Cardinals 11, Mets 4
The chants came from behind home plate and seemed to get louder each time Yadier Molina came to bat. The group of hecklers wasn’t all that large, but their “Over. Rated.” chorus could be heard across the ballpark. Molina heard it. So did manager Mike Matheny, who said afterward that he thought “they’re just making him mad enough that he’s going to hit a homer.”
Indeed, Molina did. On cue, he sent a ball over the right-field wall. It was pretty perfect.
Said Matheny afterward: “He handled it with much more class than I did because I looked up there. I love that stuff. There are certain guys that you just bring the best out of them when you try stuff like that. I saw that one coming.”
Molina’s homer was one of three the Cardinals hit on the afternoon. Pete Kozma crushed a fourth-inning pitch from Randy Fontanez for a grand slam. It was especially impressive given that Kozma’s shot went against the wind gusting in from left field. He nearly hit another homer to left later in the game and hit a hard line-drive to right that was snagged for an out. Kozma continues to have one of the strongest springs of anyone on this club.
The medical updates weren’t all bad for a change on Tuesday. David Freese, as reported this morning, will start the season on the DL (read more here). But Carlos Beltran played six and a half innings on Tuesday without any glaring movement issues. His right toe is going to continue to hurt, but as long as Beltran can tolerate the pain, he plans to play through it.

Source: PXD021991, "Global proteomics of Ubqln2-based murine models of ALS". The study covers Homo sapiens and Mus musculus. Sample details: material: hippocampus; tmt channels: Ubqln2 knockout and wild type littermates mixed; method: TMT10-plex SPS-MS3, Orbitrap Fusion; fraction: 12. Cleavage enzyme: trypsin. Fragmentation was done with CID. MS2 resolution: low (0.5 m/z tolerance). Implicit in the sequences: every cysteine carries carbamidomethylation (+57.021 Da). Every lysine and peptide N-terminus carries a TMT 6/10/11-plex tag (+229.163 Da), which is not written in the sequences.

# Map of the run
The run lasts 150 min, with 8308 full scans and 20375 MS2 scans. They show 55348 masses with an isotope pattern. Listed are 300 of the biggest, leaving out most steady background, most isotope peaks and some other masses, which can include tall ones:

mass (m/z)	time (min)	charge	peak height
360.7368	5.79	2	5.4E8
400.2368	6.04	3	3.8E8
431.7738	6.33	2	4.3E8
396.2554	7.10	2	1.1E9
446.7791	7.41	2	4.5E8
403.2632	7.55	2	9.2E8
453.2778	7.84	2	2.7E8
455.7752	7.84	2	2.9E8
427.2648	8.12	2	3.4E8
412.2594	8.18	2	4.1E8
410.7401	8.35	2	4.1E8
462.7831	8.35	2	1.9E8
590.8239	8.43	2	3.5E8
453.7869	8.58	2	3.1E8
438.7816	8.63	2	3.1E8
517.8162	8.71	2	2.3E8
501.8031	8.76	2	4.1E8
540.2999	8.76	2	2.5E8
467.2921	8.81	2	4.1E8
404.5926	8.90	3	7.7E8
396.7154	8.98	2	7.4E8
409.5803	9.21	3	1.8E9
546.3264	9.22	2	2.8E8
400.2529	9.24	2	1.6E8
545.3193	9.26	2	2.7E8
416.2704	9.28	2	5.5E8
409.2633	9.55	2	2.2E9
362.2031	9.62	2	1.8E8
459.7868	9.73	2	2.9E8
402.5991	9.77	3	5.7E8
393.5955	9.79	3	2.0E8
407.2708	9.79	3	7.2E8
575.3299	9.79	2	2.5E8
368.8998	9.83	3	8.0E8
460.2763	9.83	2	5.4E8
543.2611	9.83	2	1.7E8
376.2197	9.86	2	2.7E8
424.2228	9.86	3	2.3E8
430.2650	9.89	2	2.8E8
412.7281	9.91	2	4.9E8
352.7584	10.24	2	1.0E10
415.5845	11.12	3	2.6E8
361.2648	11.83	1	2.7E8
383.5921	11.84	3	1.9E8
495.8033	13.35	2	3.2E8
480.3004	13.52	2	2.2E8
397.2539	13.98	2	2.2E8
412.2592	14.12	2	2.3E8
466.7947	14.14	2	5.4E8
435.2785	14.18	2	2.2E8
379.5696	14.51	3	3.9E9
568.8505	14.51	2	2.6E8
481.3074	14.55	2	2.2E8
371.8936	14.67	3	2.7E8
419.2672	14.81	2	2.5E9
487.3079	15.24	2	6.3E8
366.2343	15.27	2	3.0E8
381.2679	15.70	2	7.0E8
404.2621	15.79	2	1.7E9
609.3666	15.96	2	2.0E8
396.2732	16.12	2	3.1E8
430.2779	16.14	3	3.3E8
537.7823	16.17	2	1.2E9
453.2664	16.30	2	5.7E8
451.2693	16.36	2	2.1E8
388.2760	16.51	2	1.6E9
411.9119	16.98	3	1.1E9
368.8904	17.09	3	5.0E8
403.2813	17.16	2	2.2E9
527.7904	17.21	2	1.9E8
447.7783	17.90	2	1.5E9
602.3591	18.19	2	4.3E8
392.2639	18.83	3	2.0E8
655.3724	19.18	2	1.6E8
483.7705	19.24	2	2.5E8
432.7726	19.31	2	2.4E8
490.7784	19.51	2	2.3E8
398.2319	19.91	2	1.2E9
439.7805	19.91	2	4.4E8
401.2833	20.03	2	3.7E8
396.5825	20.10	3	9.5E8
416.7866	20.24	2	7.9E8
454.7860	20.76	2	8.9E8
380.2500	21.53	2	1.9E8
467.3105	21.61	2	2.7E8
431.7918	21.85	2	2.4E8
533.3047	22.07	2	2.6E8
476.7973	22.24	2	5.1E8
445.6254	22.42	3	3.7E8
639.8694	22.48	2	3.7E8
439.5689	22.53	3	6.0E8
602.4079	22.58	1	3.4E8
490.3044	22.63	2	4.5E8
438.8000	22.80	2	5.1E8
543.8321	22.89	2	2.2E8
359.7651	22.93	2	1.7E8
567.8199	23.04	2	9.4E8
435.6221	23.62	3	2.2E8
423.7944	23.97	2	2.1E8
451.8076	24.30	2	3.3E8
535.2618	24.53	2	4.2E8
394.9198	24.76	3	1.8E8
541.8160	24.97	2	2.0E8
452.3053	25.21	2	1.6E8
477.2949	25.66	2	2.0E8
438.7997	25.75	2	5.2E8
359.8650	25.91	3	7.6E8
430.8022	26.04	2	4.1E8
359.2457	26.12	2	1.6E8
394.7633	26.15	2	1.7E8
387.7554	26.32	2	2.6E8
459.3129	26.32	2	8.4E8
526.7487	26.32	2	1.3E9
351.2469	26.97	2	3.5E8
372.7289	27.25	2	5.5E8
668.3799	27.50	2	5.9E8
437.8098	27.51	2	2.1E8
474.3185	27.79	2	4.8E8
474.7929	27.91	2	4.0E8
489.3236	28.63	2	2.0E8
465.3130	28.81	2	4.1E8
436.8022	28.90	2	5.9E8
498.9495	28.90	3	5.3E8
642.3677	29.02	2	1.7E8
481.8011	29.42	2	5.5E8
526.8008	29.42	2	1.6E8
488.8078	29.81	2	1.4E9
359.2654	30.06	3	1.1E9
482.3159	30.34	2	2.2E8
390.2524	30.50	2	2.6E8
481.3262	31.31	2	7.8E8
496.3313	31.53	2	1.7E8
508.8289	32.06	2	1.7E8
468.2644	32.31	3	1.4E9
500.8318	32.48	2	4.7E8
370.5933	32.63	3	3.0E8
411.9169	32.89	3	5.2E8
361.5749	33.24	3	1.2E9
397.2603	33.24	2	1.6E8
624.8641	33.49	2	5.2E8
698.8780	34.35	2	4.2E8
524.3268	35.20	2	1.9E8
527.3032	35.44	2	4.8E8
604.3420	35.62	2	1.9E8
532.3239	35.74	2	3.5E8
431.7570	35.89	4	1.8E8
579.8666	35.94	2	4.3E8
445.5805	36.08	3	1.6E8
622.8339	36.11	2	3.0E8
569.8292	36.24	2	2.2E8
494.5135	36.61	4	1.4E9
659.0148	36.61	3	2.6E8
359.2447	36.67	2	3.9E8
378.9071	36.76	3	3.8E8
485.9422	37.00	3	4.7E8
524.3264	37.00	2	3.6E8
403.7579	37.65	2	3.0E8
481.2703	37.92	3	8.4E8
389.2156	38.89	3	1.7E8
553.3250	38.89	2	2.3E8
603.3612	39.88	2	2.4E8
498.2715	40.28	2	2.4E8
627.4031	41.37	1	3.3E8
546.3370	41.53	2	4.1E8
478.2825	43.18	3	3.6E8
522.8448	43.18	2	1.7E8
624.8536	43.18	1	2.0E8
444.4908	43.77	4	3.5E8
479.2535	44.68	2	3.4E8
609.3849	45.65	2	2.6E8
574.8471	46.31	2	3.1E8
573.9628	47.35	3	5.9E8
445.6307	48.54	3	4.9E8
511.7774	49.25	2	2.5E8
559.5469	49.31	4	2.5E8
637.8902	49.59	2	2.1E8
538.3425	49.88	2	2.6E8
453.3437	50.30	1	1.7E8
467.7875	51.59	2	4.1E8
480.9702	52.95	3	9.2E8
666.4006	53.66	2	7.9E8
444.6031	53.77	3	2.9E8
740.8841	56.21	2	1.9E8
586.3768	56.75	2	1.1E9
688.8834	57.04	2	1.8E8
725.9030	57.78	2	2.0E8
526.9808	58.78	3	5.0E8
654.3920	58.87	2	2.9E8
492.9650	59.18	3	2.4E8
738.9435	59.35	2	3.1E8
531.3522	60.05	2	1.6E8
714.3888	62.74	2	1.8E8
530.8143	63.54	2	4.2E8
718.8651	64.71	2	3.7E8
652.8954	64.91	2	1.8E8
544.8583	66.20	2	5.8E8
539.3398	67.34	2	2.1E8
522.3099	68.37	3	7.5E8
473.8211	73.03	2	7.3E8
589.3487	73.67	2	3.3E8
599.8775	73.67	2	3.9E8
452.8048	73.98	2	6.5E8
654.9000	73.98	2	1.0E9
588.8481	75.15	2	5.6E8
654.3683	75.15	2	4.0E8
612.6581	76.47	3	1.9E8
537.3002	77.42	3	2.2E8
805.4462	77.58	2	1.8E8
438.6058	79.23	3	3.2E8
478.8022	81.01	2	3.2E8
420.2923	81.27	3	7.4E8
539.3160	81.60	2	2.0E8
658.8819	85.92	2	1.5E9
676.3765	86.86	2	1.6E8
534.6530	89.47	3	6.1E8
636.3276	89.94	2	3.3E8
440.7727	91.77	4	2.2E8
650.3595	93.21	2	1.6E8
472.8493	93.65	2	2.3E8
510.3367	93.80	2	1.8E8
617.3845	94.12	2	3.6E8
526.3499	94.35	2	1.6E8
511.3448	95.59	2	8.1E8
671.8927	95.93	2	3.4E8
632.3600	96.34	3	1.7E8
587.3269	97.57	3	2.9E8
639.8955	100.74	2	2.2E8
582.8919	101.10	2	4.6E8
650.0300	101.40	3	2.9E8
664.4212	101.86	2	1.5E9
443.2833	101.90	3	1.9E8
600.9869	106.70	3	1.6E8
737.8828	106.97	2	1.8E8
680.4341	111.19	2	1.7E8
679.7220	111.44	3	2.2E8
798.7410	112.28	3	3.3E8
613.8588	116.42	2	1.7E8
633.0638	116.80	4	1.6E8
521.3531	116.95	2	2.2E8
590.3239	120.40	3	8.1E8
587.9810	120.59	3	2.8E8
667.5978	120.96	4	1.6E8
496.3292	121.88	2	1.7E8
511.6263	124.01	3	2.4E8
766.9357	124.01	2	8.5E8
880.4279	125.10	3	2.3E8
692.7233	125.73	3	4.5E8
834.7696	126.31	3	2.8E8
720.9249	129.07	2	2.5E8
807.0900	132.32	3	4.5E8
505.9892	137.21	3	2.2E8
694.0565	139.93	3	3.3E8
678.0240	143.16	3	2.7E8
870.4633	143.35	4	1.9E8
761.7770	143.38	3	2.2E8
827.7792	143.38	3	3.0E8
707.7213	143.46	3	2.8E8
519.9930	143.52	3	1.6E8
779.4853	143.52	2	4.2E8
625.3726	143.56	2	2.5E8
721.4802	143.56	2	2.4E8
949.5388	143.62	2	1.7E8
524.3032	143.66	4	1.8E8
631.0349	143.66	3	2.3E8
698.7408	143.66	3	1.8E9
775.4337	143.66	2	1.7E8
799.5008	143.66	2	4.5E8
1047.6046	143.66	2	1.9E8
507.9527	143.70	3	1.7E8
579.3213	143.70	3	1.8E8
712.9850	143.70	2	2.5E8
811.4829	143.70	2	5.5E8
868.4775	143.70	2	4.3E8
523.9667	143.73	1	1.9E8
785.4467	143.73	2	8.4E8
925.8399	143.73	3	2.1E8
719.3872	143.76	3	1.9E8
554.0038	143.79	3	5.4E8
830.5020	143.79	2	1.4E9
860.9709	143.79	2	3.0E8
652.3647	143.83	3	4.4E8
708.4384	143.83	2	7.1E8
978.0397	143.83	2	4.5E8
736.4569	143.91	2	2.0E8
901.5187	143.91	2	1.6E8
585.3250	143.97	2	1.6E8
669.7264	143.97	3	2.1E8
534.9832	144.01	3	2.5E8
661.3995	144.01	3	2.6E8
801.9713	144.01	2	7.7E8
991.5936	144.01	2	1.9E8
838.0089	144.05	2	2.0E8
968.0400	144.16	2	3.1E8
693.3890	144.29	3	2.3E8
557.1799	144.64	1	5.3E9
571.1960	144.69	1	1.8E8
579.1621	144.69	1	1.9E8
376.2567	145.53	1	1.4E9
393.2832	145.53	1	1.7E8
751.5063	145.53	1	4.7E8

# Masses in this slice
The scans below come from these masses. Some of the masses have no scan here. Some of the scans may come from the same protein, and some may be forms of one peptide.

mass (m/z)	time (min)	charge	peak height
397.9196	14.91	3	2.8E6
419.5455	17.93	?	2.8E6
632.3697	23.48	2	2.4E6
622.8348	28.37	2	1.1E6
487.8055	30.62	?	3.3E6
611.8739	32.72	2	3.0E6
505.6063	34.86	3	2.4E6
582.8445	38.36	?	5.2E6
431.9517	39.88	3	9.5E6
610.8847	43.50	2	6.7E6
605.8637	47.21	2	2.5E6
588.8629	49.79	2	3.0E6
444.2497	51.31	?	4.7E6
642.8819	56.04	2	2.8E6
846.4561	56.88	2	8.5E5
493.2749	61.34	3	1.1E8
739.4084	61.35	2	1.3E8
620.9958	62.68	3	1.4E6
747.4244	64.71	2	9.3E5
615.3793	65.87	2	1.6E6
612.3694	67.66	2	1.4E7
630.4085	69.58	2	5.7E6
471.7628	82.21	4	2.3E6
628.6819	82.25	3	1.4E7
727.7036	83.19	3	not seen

Matt Holliday was scratched from the lineup just before game time with left side tightness, but he downplayed any concern that this is a serious issue. Matheny did, too. You can read more on Holliday’s prognosis here, but the good news is that he could be back in the lineup as early as tomorrow.
Speaking of Holliday, I hope you enjoy this feature story that goes into depth about the swing work that Holliday did with his brother, Josh, over the winter. It’s a story about relationships, yes, but I also hope you’ll take from it just how much work Holliday puts into being among the best at his craft.
Adam Wainwright was pleased with his six-inning outing on Tuesday, which featured a much more efficient ending than start. As you watch Wainwright begin his regular-season work, keep an eye on his changeup. Obviously, his fastball-curveball combo will continue to be what he relies upon most, but Wainwright has been working hard on his changeup all spring and there were clear improvements with it.
Just imagine if Wainwright can turn it into an above-average pitch and add it to his mix.
“It’s coming along,” Wainwright said afterward. “It was terrible early in spring training. It was embarrassing. You’ve got to just throw it. You can’t baby it in there. A big thing to me is everything needs to look exactly the same as your fastball. I was so caught up in the spin of the pitch that my arm swing was not correct and my arm action wasn’t strong enough. I was pushing it, babying it in there, and all of a sudden the spin messed up, too. Then I just completely got out of whack with it.
“I’ve just really been working hard on it in practice. You have to believe in it. You’re not going to throw anything effectively if you don’t believe in it.”
Jaime Garcia gets the start tomorrow against the Nationals (12:05 p.m. CT). It’ll be his last start before taking the ball for the second game of the season. Also expected to pitch in the game is reliever Randy Choate, who hopes that a conversation he had with Cal Eldred on Monday helps get his spring back on track. Read more about that conversation here.
Follow me on Twitter: @LangoschMLB